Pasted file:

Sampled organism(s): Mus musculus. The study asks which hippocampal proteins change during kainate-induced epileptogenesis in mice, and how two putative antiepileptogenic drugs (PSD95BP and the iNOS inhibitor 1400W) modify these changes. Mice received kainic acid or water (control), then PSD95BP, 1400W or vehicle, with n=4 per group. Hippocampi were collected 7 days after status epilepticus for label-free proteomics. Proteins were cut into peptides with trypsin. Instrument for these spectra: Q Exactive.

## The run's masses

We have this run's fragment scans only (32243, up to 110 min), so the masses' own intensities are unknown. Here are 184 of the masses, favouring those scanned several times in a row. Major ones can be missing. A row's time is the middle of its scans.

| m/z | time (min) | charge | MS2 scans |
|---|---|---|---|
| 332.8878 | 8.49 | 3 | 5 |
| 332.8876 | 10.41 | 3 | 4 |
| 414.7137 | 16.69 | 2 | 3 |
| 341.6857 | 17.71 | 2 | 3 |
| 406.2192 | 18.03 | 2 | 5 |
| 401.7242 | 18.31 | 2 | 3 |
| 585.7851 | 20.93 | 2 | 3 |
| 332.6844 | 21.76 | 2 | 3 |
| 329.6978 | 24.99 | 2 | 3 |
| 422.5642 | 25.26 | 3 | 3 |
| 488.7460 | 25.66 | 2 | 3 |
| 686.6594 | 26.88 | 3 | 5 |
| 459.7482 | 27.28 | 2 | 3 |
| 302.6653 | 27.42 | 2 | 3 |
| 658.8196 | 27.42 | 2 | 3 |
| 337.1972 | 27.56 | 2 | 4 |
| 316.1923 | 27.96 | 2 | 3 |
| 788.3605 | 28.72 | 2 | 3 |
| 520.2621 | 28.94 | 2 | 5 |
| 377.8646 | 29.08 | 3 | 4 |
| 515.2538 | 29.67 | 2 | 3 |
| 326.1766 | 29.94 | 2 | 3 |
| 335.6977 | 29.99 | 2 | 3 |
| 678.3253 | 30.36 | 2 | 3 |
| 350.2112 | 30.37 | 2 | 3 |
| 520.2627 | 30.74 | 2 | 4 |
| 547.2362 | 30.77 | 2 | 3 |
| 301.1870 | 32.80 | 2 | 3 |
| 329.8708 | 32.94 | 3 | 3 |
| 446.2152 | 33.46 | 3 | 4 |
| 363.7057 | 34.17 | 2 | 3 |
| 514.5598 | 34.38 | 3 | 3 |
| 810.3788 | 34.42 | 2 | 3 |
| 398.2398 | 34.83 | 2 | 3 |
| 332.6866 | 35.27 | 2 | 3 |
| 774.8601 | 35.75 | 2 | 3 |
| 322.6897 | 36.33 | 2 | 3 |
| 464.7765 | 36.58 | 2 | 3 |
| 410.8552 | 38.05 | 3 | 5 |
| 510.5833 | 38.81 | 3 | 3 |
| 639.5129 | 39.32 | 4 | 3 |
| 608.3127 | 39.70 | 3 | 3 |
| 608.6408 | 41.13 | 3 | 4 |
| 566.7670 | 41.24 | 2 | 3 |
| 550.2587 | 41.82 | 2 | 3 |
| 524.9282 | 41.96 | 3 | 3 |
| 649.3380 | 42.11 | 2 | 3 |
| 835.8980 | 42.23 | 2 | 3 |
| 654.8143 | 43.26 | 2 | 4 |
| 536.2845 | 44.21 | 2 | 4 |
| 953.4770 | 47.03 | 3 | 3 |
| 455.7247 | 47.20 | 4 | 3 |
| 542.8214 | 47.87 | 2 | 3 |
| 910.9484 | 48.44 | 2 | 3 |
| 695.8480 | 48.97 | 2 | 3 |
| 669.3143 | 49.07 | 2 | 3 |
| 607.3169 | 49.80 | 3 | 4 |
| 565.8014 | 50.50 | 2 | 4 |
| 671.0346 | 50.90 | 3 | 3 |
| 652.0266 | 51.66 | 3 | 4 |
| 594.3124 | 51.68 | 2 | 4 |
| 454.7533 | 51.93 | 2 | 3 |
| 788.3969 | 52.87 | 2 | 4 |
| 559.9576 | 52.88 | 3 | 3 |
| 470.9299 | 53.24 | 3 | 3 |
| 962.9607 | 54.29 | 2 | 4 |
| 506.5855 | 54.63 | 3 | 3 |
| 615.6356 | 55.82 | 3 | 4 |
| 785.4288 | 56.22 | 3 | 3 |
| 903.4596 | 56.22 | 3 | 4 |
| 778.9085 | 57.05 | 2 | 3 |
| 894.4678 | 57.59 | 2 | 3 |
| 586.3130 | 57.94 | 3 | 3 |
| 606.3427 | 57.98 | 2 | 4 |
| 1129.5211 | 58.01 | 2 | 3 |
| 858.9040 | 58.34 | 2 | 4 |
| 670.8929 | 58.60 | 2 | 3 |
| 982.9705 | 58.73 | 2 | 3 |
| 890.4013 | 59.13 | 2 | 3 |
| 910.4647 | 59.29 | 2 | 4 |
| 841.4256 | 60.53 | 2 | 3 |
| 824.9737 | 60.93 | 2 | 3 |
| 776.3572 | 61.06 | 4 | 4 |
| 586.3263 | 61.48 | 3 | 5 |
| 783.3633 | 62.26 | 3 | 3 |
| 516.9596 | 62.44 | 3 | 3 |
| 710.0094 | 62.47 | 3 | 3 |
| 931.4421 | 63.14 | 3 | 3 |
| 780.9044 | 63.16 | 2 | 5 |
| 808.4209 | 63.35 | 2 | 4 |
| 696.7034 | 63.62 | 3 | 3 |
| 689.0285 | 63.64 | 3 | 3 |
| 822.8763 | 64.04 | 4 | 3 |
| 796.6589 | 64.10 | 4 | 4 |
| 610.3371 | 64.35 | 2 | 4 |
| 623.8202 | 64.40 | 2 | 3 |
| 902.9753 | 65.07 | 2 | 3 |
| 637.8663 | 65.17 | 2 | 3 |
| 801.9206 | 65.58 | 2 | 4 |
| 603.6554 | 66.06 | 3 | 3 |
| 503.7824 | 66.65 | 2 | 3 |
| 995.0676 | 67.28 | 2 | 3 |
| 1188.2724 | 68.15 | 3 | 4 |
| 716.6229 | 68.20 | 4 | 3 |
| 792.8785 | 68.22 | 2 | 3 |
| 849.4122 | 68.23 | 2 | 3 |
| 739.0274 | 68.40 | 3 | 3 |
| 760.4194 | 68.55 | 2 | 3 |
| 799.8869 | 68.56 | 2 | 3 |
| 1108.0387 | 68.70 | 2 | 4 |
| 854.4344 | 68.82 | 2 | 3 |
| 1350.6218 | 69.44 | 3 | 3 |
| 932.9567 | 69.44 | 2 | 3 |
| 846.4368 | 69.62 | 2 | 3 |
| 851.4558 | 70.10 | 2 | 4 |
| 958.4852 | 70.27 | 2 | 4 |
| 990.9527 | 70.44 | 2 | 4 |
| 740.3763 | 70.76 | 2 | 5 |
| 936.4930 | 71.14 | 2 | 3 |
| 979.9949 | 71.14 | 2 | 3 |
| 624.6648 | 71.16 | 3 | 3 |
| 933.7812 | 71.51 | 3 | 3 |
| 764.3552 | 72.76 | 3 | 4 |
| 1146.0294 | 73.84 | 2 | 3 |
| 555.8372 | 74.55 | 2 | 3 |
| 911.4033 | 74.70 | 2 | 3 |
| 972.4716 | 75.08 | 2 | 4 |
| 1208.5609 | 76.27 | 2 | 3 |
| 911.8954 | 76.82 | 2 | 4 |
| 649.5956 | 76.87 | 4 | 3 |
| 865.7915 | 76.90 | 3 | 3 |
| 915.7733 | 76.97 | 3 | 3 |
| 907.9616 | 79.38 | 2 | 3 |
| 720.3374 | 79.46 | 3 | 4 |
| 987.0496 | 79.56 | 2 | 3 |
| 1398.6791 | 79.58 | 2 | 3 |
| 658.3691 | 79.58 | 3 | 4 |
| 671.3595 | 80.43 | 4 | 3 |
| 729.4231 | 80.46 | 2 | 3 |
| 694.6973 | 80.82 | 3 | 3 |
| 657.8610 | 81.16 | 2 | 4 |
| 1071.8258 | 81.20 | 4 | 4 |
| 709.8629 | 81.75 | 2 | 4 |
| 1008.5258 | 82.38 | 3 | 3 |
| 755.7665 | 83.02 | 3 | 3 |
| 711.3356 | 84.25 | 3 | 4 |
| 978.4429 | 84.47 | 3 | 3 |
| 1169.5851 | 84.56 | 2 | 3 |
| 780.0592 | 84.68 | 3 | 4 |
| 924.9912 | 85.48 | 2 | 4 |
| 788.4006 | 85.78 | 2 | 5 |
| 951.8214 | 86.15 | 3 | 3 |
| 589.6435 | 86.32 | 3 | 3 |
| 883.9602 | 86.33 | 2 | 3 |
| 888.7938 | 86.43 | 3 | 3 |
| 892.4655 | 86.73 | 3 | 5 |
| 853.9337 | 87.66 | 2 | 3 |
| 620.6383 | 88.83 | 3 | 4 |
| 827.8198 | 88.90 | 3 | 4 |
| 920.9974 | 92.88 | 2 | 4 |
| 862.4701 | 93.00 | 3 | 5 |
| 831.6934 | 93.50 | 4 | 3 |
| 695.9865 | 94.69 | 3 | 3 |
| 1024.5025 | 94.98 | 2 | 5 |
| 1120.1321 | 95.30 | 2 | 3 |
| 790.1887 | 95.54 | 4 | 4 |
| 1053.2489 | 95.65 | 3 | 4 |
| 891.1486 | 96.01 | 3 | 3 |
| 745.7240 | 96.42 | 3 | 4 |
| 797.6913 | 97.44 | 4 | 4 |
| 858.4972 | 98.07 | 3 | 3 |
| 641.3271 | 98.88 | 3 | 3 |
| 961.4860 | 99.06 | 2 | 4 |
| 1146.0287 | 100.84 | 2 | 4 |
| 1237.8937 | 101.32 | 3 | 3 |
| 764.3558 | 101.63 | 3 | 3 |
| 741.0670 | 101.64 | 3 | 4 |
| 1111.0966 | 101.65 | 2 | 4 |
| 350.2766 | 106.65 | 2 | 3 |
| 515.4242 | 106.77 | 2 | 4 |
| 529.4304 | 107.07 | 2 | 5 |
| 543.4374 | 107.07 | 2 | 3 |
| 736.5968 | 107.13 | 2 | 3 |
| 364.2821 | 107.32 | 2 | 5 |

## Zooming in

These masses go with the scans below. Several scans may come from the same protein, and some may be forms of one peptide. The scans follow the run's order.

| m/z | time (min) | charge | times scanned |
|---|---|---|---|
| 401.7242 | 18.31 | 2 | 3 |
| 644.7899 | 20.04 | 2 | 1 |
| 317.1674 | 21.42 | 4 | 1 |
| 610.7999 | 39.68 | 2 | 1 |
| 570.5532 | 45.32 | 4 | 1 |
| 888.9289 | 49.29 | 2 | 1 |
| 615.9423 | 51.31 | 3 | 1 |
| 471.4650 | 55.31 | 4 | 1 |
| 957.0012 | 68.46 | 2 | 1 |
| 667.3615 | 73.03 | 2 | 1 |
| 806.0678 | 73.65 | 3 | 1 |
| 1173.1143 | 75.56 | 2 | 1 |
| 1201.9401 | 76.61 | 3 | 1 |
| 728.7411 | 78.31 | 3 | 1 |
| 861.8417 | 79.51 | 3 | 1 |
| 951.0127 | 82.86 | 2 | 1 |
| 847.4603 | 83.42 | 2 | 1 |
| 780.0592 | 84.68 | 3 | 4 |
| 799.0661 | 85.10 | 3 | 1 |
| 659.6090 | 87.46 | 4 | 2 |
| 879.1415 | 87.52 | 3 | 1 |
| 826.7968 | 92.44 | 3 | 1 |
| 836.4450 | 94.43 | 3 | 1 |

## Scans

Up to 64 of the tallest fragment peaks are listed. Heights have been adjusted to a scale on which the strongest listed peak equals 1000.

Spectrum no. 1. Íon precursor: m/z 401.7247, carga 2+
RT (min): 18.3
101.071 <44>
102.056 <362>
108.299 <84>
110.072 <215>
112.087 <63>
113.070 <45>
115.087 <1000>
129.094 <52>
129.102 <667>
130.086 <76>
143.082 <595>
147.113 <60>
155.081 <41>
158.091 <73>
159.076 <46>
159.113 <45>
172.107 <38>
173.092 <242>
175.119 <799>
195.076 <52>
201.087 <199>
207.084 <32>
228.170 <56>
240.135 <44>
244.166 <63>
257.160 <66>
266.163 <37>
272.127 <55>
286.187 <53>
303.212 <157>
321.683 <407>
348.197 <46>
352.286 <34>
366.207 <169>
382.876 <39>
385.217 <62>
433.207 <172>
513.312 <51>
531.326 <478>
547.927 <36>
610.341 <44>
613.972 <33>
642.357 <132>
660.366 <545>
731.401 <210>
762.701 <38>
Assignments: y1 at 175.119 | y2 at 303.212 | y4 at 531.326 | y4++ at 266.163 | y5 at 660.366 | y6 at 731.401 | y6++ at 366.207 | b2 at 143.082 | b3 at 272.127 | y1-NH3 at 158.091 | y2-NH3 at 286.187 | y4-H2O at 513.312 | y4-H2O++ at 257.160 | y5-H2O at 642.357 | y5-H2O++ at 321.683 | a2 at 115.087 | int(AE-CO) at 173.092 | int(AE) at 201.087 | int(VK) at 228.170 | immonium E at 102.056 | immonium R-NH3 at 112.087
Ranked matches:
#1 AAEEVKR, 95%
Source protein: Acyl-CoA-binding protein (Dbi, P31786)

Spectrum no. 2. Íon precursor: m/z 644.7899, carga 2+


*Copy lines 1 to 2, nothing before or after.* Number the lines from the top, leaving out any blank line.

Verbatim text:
Sampled organism(s): Mus musculus. The study asks which hippocampal proteins change during kainate-induced epileptogenesis in mice, and how two putative antiepileptogenic drugs (PSD95BP and the iNOS inhibitor 1400W) modify these changes. Mice received kainic acid or water (control), then PSD95BP, 1400W or vehicle, with n=4 per group. Hippocampi were collected 7 days after status epilepticus for label-free proteomics. Proteins were cut into peptides with trypsin. Instrument for these spectra: Q Exactive.

## The run's masses